Blallywood Film Review: The Trip to Bountiful
Horton Foote’s slightly obscure play, The Trip to Bountiful, quietly premiered on Broadway in 1953 for a total of 39 performances. The play proved better fitting for the screen when it received a big movie remake in 1985. It was well received and won Geraldine Page her ninth Oscar nomination and first win in the Best Actress category. Last year, this heartwarming piece received a proper Broadway remount- this time with a black cast. Opening night featured Cuba Gooding, Jr., Vanessa Williams, Condola Rashad (daughter of Phylicia Rashad), and the legendary Cicely Tyson. The revival was so well-received that a version was filmed for Lifetime, it premiered on Saturday.
The central plot point features a restless and feisty elderly widow named Carrie Watts sharing a tiny Houston apartment with her spineless son, Ludie, and his overbearing and loud wife, Jessie Mae. Mrs. Watts struggles to get along with Jessie Mae and her son abstains from taking sides. She has a burning desire to visit her hometown of Bountiful, TX one last time before she dies. Her son refuses to take her, too afraid of the difficult memories the small town will engender. She decides to pack a suitcase and leave of her own accord. Her trip is a lesson in kindness, perseverance, and the inevitability of mortality.
The film version’s cast came with a few changes, namely Blair Underwood in Cuba’s place as Ludie and Keke Palmer in Condola’s spot as the sweet young woman Mrs. Watts meets on the bus ride to Bountiful. All of the performances are sound and interesting to watch, but the true stand out is Ms. Cicely Tyson. With a career spanning over 50 years, Tyson makes a triumphant return to the screen as Carrie Watts. She won the Tony for Best Actress in 2013 for the role on stage, and on screen she is equally luminous. At eighty years old, she is fresh, funny, and radiant as she masterfully maneuvers through a remarkable range of emotions and text; each moment equally authentic and beautiful. Vanessa Williams is also fantastic as Jessie Mae with a vibrant energy that is wonderful to watch.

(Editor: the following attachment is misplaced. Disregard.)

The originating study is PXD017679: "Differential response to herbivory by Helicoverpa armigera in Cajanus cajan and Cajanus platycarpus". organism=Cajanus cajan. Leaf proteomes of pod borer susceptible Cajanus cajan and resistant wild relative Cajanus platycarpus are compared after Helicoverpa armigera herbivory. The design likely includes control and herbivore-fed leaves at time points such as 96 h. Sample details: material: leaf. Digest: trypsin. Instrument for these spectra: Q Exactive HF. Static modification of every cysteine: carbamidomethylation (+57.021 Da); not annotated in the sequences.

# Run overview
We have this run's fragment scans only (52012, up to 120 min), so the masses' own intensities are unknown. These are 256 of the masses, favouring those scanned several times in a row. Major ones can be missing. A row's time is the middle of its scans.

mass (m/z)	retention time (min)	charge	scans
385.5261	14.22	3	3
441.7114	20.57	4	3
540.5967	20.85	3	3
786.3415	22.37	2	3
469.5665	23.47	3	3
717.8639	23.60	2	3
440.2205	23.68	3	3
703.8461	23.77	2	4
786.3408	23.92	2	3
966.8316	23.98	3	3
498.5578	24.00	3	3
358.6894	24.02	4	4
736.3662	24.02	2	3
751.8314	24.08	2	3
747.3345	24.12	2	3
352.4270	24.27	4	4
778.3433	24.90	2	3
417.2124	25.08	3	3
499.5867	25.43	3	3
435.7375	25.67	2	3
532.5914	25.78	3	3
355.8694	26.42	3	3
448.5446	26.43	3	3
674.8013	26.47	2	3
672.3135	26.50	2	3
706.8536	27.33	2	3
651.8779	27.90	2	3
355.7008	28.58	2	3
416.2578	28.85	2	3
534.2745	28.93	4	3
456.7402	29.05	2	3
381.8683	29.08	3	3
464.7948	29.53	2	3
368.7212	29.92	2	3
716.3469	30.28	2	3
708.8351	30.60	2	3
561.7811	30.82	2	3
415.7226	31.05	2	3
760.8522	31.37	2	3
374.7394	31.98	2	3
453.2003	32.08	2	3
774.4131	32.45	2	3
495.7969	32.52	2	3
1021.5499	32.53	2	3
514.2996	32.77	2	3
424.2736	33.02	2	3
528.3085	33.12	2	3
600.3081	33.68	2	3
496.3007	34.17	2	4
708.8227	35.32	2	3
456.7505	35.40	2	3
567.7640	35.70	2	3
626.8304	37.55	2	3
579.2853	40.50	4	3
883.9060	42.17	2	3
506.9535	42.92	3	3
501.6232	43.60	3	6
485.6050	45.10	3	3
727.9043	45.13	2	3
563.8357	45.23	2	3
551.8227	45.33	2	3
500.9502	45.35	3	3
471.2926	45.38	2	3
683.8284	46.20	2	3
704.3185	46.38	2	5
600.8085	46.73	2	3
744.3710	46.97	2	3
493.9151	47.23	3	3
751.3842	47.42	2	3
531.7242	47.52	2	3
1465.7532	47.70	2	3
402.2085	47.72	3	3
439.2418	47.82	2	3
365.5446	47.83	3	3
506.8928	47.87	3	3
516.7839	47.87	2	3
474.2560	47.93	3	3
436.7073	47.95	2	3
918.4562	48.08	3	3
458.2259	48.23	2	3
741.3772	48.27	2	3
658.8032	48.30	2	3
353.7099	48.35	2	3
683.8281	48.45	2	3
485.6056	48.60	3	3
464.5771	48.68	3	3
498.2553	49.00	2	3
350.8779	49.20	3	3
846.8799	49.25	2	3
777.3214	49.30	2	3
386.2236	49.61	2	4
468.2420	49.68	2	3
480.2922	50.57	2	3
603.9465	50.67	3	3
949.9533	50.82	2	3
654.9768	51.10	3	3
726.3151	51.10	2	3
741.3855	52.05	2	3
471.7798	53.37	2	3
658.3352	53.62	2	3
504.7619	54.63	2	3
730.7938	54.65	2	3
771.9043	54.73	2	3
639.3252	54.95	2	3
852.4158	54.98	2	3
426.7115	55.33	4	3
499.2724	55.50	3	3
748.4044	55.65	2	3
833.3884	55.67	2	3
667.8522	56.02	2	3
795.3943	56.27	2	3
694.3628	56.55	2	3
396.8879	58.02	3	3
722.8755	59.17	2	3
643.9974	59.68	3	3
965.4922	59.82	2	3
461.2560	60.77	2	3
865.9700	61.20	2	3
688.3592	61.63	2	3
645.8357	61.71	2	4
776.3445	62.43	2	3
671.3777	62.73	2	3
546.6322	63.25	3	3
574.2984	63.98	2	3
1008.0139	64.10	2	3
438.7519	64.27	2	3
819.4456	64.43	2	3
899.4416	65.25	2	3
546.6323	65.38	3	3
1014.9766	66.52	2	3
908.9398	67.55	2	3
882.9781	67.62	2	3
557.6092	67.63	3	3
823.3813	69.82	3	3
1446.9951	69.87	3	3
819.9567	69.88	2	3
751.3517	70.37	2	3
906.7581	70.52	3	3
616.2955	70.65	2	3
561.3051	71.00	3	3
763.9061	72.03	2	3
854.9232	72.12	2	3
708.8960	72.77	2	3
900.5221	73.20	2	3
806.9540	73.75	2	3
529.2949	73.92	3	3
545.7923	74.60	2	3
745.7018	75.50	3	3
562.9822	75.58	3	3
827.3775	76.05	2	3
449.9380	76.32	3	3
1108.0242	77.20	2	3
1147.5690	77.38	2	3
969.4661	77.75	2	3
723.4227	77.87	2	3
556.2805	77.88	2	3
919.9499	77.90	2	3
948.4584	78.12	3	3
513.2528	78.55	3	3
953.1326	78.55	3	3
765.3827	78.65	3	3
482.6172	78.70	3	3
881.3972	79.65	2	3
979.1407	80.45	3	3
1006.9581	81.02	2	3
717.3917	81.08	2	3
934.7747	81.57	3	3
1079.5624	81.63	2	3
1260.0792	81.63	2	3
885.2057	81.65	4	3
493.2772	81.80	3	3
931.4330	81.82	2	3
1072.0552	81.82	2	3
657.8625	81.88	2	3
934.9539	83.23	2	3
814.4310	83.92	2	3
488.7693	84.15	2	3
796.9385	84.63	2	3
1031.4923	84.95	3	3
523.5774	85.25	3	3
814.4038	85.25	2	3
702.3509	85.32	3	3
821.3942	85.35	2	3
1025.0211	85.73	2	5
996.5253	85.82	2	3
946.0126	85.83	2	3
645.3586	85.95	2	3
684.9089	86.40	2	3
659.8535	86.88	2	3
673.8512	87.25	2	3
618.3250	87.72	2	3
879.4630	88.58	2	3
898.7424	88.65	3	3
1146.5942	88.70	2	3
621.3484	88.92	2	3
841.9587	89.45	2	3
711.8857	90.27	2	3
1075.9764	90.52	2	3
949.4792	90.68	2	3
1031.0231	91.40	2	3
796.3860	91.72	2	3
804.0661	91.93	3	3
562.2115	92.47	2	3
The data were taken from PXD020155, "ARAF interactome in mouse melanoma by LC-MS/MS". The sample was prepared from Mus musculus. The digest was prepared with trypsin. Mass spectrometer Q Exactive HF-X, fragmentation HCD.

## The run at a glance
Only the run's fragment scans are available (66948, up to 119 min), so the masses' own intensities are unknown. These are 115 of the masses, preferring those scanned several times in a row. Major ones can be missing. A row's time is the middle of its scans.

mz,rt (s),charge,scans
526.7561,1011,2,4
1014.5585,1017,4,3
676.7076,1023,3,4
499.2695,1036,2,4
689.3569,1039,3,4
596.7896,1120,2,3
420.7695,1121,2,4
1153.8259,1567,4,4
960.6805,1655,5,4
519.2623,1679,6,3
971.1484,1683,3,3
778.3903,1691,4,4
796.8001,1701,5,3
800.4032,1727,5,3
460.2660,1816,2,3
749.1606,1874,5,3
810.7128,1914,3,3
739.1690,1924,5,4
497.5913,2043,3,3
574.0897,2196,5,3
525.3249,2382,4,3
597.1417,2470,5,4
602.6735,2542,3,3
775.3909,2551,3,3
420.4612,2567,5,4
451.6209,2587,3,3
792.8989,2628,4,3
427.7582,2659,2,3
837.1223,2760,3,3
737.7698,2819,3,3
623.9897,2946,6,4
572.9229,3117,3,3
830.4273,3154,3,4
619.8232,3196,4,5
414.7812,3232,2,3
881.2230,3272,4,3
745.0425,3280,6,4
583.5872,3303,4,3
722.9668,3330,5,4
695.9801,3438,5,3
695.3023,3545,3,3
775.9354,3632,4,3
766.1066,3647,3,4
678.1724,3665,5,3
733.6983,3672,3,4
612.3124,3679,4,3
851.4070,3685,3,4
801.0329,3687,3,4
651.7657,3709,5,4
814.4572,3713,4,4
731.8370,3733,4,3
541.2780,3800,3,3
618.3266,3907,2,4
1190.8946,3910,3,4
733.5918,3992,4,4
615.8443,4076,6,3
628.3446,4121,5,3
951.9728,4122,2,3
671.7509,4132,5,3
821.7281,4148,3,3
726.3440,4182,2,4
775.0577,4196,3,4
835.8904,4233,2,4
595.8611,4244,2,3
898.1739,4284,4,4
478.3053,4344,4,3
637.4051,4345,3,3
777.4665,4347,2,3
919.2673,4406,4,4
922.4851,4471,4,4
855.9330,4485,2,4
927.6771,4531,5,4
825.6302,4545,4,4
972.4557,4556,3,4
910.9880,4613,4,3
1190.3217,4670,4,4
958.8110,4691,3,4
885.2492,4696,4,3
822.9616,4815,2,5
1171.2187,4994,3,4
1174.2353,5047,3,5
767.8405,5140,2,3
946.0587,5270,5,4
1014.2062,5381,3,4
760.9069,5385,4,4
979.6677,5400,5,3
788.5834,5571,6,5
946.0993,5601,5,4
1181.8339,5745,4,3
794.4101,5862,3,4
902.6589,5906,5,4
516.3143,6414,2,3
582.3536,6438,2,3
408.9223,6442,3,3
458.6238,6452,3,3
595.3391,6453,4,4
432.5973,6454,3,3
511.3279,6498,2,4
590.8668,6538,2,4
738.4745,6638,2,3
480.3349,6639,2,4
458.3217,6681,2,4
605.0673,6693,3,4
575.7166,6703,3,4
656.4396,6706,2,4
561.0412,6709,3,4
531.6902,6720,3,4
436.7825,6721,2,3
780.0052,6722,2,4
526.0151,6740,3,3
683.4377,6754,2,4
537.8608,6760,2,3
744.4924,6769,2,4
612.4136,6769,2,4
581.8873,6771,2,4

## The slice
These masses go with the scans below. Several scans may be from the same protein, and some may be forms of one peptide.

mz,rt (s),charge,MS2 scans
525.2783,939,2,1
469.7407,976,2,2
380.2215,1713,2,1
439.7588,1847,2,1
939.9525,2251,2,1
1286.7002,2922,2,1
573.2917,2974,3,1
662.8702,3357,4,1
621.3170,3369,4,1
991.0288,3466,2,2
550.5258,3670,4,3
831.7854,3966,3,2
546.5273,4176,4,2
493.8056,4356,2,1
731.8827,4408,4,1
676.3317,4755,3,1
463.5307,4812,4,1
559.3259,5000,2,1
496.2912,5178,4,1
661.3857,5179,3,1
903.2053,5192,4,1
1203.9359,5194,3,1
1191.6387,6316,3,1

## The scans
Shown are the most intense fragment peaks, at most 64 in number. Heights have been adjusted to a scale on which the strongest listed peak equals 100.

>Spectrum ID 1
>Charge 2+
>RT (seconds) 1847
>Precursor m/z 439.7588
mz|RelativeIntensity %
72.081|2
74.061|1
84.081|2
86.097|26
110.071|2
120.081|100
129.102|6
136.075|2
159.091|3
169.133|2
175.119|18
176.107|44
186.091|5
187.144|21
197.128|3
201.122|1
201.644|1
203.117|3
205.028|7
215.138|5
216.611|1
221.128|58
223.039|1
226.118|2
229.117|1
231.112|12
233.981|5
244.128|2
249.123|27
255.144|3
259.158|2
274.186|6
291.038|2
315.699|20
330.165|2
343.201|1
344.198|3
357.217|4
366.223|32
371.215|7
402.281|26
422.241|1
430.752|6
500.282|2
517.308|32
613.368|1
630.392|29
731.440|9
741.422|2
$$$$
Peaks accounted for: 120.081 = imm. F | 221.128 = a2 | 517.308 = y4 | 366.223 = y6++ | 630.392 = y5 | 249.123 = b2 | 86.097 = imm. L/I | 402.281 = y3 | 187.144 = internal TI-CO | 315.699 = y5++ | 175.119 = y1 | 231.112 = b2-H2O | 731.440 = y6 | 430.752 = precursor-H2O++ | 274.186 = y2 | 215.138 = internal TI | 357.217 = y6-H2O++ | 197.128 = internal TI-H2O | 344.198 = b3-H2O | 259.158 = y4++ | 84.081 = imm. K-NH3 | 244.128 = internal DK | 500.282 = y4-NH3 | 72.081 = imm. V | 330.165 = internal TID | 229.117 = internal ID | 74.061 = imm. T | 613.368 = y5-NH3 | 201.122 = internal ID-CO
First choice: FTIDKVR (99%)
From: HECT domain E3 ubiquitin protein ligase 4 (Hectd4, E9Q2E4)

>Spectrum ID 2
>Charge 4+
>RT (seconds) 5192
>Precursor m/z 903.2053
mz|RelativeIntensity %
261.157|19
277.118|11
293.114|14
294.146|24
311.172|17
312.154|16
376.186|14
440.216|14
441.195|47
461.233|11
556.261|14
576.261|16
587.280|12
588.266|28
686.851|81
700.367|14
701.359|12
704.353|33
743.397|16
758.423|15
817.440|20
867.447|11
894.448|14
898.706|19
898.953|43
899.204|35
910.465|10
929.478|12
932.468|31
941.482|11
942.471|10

Cinematography is small in scale but rich in heart with detailed attention to intimacy and dialogue. Few wide-range or towering shots make the dynamics of the relationships feel immediate and personal. The score is simple with sweet echoes of the hymns Mrs. Watts sings or hums throughout the story. The brighter more robust orchestrations are reserved for transitional montages.
What is most compelling, due in part to Foote’s writing, is the poignant meditation on womanhood. We encounter three women on very different trips to their own bountiful, but ultimately a common goal of deeper understanding of self- all coming to a heartbreaking head when Mrs. Watts finally arrives at her childhood home.
The film was absent of any obvious references to race, which I appreciated, though found a bit strange. For this story to have taken place in the late 1940’s in Texas, it’s a bit inconceivable that Mrs. Watts’ race wouldn’t have presented some obstacles in public spaces. Even still, the film works, perhaps because the themes and principles presented are so universal.
Lifetime was wise in presenting this feature. It was a bright light of meaningful and redemptive programming- an important departure from its typical salacious fare. Check it out! A.